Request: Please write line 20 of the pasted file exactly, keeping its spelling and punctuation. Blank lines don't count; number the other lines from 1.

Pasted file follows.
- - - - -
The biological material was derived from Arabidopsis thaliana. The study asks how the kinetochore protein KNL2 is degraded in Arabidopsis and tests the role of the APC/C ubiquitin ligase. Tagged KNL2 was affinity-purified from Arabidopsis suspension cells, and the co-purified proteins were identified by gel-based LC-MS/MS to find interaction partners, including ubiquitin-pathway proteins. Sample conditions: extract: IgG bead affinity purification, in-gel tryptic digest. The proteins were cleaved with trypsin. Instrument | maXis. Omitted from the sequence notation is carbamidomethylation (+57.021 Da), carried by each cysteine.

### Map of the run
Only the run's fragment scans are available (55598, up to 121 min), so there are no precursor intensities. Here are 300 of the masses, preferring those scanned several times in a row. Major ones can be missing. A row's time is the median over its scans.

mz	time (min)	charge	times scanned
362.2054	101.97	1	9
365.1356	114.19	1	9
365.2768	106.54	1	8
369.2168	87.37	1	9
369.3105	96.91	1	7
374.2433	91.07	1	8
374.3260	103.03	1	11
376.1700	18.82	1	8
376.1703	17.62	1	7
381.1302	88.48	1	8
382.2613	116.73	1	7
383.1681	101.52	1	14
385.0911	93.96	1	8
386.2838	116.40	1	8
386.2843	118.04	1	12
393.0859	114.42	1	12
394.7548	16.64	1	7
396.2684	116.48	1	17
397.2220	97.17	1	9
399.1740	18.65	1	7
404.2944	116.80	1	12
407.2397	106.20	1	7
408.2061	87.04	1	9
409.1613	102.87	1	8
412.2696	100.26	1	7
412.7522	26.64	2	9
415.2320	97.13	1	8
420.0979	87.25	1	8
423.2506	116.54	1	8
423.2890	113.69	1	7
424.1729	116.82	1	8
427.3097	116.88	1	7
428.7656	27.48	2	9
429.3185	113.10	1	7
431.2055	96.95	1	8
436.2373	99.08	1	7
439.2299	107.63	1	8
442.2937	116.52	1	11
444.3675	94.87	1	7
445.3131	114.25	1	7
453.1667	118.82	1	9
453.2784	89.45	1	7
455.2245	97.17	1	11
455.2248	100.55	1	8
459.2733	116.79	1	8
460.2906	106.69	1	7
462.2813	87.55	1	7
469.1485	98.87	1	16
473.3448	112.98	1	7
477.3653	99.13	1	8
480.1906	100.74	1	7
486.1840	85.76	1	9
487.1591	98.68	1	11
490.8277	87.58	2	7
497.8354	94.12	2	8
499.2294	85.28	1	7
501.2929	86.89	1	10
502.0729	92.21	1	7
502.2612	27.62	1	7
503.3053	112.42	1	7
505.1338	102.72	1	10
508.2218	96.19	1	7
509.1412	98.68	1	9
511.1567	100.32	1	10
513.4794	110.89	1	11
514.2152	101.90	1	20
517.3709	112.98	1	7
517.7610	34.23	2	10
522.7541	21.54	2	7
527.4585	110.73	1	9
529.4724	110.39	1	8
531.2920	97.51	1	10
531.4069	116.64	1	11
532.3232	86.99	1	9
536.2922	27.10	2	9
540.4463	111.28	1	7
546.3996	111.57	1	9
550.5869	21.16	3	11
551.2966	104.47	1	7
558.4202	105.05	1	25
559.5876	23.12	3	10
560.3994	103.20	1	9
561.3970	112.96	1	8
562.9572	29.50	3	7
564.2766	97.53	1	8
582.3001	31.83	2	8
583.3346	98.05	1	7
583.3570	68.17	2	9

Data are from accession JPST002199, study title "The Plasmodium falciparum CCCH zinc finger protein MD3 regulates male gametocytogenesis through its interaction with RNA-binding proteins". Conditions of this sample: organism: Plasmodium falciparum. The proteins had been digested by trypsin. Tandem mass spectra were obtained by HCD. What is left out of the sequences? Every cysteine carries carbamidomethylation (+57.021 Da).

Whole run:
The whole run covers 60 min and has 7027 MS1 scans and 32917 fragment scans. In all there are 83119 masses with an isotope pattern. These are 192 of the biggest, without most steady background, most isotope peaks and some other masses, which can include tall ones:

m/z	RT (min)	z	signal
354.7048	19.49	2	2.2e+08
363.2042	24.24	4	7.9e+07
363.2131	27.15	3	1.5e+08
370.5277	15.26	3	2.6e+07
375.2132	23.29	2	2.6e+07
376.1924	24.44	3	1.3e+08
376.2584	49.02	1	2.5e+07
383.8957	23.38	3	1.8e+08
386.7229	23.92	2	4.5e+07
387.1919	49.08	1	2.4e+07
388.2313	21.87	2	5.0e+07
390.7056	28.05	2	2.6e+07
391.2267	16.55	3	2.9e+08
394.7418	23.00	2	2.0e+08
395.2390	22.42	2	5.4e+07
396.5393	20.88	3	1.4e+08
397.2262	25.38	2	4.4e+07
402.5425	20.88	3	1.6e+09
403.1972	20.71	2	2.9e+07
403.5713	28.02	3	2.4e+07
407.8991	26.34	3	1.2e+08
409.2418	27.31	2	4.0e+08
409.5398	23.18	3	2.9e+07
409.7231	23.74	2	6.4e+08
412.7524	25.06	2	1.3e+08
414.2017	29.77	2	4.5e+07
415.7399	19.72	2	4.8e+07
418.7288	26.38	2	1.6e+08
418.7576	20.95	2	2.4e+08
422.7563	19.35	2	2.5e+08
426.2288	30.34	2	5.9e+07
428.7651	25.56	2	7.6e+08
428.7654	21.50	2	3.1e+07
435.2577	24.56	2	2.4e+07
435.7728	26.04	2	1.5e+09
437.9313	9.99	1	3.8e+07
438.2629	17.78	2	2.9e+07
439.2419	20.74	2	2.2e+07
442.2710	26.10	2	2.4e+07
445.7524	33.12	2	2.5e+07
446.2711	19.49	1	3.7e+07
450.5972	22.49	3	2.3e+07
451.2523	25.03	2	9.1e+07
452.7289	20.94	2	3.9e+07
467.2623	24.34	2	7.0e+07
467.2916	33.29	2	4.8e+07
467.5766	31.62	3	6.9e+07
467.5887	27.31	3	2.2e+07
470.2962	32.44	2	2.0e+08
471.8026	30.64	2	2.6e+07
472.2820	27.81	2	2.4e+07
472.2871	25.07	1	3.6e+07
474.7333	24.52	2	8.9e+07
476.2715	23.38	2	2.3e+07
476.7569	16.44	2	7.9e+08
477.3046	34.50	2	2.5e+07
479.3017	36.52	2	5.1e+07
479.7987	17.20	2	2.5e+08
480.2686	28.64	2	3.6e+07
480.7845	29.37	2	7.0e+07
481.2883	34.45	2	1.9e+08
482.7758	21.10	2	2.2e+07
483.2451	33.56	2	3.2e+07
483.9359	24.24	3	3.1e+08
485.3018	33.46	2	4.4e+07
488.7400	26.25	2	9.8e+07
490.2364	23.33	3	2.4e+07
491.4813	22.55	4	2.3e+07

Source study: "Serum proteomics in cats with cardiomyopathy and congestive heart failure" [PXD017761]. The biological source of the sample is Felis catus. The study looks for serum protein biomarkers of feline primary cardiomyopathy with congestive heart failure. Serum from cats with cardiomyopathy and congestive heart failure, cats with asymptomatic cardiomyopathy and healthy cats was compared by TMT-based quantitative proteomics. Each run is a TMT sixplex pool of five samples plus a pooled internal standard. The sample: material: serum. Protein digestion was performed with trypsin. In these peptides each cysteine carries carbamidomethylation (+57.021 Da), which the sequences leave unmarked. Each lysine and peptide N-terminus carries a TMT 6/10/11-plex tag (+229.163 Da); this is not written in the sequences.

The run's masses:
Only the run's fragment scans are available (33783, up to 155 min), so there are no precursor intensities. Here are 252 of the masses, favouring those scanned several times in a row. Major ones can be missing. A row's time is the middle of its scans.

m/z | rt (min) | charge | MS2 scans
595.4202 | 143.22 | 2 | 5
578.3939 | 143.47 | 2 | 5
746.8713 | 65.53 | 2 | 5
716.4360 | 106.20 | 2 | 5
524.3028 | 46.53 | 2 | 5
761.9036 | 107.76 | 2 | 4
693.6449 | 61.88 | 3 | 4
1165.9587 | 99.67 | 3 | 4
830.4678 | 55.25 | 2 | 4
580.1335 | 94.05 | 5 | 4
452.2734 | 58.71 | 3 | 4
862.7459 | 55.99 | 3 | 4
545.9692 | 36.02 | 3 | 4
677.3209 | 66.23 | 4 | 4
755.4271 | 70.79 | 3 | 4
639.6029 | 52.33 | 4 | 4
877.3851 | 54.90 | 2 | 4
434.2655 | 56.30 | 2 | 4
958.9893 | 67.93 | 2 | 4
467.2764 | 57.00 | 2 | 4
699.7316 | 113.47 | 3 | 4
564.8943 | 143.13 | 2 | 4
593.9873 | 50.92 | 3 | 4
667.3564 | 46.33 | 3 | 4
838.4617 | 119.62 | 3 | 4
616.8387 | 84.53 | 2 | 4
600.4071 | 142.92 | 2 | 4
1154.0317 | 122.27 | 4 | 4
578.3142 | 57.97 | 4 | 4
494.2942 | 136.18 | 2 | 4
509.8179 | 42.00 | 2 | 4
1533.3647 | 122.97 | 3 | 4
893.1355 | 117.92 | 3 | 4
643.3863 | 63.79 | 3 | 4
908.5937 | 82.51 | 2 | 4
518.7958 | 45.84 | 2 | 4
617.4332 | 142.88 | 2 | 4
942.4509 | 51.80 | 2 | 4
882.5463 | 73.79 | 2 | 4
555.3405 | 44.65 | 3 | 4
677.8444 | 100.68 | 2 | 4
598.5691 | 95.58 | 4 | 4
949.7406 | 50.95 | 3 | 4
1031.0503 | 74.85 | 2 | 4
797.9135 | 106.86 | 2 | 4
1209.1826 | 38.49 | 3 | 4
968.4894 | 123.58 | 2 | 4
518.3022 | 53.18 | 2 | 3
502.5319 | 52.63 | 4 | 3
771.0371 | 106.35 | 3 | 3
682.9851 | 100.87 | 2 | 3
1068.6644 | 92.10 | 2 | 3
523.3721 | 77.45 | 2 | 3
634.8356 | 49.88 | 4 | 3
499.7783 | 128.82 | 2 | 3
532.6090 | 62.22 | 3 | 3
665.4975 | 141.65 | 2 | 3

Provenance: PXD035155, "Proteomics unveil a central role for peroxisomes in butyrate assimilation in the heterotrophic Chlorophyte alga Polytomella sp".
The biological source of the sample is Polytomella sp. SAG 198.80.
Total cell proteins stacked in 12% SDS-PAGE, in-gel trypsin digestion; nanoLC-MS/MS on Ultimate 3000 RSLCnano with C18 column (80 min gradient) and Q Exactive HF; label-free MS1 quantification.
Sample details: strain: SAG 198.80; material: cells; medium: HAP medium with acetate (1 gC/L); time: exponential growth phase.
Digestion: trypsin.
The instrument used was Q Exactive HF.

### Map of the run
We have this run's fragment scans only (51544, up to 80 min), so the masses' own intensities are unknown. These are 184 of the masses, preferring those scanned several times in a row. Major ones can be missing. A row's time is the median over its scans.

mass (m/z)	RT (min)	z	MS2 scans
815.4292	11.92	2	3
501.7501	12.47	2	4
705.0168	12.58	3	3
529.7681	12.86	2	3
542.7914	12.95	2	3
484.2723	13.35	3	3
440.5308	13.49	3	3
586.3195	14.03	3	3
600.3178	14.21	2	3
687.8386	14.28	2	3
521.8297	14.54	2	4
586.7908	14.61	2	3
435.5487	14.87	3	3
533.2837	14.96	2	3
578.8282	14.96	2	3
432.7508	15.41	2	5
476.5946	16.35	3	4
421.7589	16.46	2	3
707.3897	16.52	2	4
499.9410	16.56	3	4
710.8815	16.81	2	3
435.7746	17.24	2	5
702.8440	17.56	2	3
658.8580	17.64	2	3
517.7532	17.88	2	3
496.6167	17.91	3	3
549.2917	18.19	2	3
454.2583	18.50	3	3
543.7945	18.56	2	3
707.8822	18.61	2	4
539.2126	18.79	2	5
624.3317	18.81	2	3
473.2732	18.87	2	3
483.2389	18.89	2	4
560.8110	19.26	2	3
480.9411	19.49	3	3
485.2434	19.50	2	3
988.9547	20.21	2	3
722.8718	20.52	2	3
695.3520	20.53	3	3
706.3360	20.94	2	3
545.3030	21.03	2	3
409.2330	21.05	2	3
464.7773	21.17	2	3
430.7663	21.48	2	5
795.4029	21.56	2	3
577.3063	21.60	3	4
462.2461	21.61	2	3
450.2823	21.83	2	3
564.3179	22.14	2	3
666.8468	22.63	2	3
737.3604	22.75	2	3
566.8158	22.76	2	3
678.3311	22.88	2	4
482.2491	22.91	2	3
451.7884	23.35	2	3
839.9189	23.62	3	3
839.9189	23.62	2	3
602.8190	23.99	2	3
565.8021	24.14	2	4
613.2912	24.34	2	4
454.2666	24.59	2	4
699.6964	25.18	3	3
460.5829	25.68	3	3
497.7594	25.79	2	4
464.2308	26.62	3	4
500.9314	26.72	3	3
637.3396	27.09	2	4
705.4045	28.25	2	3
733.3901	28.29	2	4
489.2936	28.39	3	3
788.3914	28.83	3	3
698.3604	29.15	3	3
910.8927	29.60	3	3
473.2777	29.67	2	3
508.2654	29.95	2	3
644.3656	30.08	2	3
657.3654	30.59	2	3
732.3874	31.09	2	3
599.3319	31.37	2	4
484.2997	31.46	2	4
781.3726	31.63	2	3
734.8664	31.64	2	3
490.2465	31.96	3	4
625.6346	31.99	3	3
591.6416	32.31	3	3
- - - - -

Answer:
393.0859	114.42	1	12